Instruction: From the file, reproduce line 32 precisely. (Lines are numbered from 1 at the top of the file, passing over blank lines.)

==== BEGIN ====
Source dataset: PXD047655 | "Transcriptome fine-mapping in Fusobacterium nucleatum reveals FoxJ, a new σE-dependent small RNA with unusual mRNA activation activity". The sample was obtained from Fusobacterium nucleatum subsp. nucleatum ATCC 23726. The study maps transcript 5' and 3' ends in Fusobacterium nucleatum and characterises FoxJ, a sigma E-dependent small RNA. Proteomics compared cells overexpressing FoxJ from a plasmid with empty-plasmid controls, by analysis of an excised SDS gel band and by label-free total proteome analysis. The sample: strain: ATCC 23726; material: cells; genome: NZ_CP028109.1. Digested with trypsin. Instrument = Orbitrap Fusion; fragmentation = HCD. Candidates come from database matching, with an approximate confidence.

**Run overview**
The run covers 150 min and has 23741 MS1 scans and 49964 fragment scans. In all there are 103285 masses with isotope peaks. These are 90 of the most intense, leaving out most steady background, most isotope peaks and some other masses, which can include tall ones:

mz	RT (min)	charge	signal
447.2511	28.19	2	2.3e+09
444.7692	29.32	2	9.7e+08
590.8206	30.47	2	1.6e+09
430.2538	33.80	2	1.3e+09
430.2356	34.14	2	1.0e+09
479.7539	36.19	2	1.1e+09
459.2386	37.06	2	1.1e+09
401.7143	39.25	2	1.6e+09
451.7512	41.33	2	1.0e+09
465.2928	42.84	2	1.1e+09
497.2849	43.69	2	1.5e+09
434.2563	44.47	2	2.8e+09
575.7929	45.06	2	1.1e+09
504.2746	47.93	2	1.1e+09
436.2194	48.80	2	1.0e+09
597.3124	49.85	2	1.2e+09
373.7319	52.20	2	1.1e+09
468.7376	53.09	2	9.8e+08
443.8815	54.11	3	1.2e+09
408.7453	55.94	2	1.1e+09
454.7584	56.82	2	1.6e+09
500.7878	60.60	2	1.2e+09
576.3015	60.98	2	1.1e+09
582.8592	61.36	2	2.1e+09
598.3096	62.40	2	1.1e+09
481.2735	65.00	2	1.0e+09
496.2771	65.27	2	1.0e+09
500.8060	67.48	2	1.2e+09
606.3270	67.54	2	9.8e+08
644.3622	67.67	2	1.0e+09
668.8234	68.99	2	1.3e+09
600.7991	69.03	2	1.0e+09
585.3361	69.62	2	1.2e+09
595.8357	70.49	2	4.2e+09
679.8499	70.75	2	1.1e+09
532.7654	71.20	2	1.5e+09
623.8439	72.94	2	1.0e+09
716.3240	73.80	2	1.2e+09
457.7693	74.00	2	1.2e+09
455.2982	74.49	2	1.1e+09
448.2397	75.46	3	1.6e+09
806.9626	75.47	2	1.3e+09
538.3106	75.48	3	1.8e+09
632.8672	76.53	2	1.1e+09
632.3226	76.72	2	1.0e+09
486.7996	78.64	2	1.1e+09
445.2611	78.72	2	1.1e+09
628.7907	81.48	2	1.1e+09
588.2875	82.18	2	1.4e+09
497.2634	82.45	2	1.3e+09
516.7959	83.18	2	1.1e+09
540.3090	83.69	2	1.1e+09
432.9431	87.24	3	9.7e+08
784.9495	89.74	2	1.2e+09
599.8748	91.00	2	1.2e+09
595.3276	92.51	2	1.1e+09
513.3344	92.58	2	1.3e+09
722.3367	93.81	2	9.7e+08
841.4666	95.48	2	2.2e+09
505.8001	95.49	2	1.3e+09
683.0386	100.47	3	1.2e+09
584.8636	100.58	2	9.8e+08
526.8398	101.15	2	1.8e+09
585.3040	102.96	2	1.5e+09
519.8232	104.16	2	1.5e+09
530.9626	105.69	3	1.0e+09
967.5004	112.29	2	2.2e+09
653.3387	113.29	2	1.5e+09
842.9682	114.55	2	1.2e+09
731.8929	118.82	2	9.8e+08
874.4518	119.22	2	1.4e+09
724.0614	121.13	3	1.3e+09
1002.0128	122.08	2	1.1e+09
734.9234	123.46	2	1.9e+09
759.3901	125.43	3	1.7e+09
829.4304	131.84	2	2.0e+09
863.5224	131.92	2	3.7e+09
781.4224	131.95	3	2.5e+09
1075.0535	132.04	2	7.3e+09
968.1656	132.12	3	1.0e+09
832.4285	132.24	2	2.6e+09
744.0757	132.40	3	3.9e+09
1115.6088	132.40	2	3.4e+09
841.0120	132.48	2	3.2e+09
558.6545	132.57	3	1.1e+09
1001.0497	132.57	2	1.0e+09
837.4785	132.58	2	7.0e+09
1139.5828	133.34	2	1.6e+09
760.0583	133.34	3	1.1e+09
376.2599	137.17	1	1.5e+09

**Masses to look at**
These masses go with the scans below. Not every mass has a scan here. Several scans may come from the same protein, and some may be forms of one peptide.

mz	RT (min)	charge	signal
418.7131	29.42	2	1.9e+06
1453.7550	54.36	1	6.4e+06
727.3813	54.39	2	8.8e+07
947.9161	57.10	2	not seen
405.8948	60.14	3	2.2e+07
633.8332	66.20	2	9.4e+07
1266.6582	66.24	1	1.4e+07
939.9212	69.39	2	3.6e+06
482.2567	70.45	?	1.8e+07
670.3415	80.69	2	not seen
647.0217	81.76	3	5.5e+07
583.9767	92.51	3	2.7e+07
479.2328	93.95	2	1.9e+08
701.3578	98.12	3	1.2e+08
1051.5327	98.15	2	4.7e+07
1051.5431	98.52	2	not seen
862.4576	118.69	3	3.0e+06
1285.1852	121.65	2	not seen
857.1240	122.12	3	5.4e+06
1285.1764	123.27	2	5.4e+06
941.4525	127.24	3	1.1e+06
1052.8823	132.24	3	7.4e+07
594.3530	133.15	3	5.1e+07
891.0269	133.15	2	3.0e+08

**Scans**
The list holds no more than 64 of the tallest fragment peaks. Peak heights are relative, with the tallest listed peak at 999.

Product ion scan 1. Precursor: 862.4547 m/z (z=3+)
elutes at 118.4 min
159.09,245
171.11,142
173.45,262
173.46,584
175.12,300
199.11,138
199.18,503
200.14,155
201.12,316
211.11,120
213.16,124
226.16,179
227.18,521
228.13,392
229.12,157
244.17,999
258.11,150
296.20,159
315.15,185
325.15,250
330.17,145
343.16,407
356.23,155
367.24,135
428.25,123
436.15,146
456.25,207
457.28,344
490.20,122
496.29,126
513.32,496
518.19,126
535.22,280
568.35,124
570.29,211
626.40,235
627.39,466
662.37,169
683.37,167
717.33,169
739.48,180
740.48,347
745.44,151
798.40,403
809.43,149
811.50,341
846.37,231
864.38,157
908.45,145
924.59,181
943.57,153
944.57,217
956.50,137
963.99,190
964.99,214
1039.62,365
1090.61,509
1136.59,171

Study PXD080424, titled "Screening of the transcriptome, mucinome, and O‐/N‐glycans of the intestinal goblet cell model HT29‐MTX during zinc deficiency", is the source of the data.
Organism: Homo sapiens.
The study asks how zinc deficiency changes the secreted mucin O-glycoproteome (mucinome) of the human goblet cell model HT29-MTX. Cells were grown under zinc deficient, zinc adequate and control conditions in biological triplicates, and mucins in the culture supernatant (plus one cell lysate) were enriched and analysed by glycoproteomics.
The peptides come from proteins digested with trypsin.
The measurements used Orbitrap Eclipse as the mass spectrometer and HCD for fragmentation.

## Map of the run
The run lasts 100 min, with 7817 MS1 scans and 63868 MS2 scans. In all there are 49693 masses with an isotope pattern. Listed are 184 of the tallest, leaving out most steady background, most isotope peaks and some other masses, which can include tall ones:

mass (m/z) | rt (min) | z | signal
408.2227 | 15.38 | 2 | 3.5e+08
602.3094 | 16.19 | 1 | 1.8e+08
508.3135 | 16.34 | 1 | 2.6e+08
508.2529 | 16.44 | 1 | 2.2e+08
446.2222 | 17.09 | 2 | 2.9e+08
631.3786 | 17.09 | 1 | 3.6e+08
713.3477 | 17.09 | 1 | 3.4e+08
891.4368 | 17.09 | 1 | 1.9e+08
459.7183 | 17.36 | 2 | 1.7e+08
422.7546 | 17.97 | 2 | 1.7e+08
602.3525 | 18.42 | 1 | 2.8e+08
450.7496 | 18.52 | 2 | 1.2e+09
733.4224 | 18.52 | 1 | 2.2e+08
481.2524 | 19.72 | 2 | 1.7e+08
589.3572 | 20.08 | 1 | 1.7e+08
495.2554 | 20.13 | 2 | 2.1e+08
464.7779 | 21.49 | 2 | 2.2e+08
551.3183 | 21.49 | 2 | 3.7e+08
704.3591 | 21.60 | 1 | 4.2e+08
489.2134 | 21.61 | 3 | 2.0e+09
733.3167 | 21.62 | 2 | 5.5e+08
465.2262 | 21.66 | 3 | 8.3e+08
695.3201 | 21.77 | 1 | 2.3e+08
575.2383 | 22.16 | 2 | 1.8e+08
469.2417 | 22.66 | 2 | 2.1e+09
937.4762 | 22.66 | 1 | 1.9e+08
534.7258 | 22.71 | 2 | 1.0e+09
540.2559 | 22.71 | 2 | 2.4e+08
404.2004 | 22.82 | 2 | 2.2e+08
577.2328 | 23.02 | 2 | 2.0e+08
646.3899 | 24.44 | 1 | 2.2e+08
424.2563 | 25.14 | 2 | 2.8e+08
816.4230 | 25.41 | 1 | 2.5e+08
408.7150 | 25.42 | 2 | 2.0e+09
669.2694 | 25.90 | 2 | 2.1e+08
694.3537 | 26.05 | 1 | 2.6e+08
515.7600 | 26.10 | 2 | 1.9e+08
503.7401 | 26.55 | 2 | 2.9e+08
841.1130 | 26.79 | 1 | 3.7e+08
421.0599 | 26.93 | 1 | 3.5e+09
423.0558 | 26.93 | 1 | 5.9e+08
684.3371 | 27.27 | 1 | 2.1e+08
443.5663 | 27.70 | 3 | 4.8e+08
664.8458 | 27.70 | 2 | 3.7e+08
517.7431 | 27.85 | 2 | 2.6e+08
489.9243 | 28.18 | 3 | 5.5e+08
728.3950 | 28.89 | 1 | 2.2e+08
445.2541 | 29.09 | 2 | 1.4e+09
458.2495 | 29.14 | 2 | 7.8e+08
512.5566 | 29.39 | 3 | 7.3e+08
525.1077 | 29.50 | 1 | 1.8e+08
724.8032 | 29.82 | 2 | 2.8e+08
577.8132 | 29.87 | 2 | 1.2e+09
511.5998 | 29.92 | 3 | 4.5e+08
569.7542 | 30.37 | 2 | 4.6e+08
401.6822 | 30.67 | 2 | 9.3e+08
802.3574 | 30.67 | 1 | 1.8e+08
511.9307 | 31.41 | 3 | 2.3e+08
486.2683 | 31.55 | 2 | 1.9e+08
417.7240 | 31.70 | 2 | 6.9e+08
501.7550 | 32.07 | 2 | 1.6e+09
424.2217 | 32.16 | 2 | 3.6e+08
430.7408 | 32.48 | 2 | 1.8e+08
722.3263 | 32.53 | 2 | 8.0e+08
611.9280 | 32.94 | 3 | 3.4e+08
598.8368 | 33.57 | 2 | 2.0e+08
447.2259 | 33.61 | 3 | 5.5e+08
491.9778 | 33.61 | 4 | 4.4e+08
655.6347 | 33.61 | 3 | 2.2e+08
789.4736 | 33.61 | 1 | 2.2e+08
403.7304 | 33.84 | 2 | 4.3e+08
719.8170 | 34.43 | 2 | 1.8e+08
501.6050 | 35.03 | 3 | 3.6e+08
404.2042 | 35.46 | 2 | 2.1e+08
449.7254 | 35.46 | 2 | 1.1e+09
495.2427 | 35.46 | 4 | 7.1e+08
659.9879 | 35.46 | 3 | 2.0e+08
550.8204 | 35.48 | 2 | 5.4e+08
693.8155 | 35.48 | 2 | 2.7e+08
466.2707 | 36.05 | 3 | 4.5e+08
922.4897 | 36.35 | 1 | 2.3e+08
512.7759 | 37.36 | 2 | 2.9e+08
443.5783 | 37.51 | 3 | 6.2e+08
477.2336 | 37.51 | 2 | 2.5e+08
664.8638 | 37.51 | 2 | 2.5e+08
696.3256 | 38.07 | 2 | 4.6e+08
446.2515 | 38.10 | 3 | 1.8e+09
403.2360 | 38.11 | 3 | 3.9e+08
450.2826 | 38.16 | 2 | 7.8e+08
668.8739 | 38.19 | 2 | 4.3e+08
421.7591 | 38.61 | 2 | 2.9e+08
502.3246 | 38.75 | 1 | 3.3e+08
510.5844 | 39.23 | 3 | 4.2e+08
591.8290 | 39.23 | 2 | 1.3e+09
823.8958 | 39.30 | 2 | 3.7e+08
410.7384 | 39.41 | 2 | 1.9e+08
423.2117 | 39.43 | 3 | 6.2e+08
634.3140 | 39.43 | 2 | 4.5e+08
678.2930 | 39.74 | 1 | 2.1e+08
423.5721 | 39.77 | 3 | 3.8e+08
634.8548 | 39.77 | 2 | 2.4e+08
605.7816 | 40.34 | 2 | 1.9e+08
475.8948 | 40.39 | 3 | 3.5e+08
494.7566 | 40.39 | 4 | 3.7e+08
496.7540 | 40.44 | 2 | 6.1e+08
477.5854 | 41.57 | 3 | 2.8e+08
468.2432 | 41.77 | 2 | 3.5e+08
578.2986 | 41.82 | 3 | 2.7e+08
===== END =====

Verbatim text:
500.8060	67.48	2	1.2e+09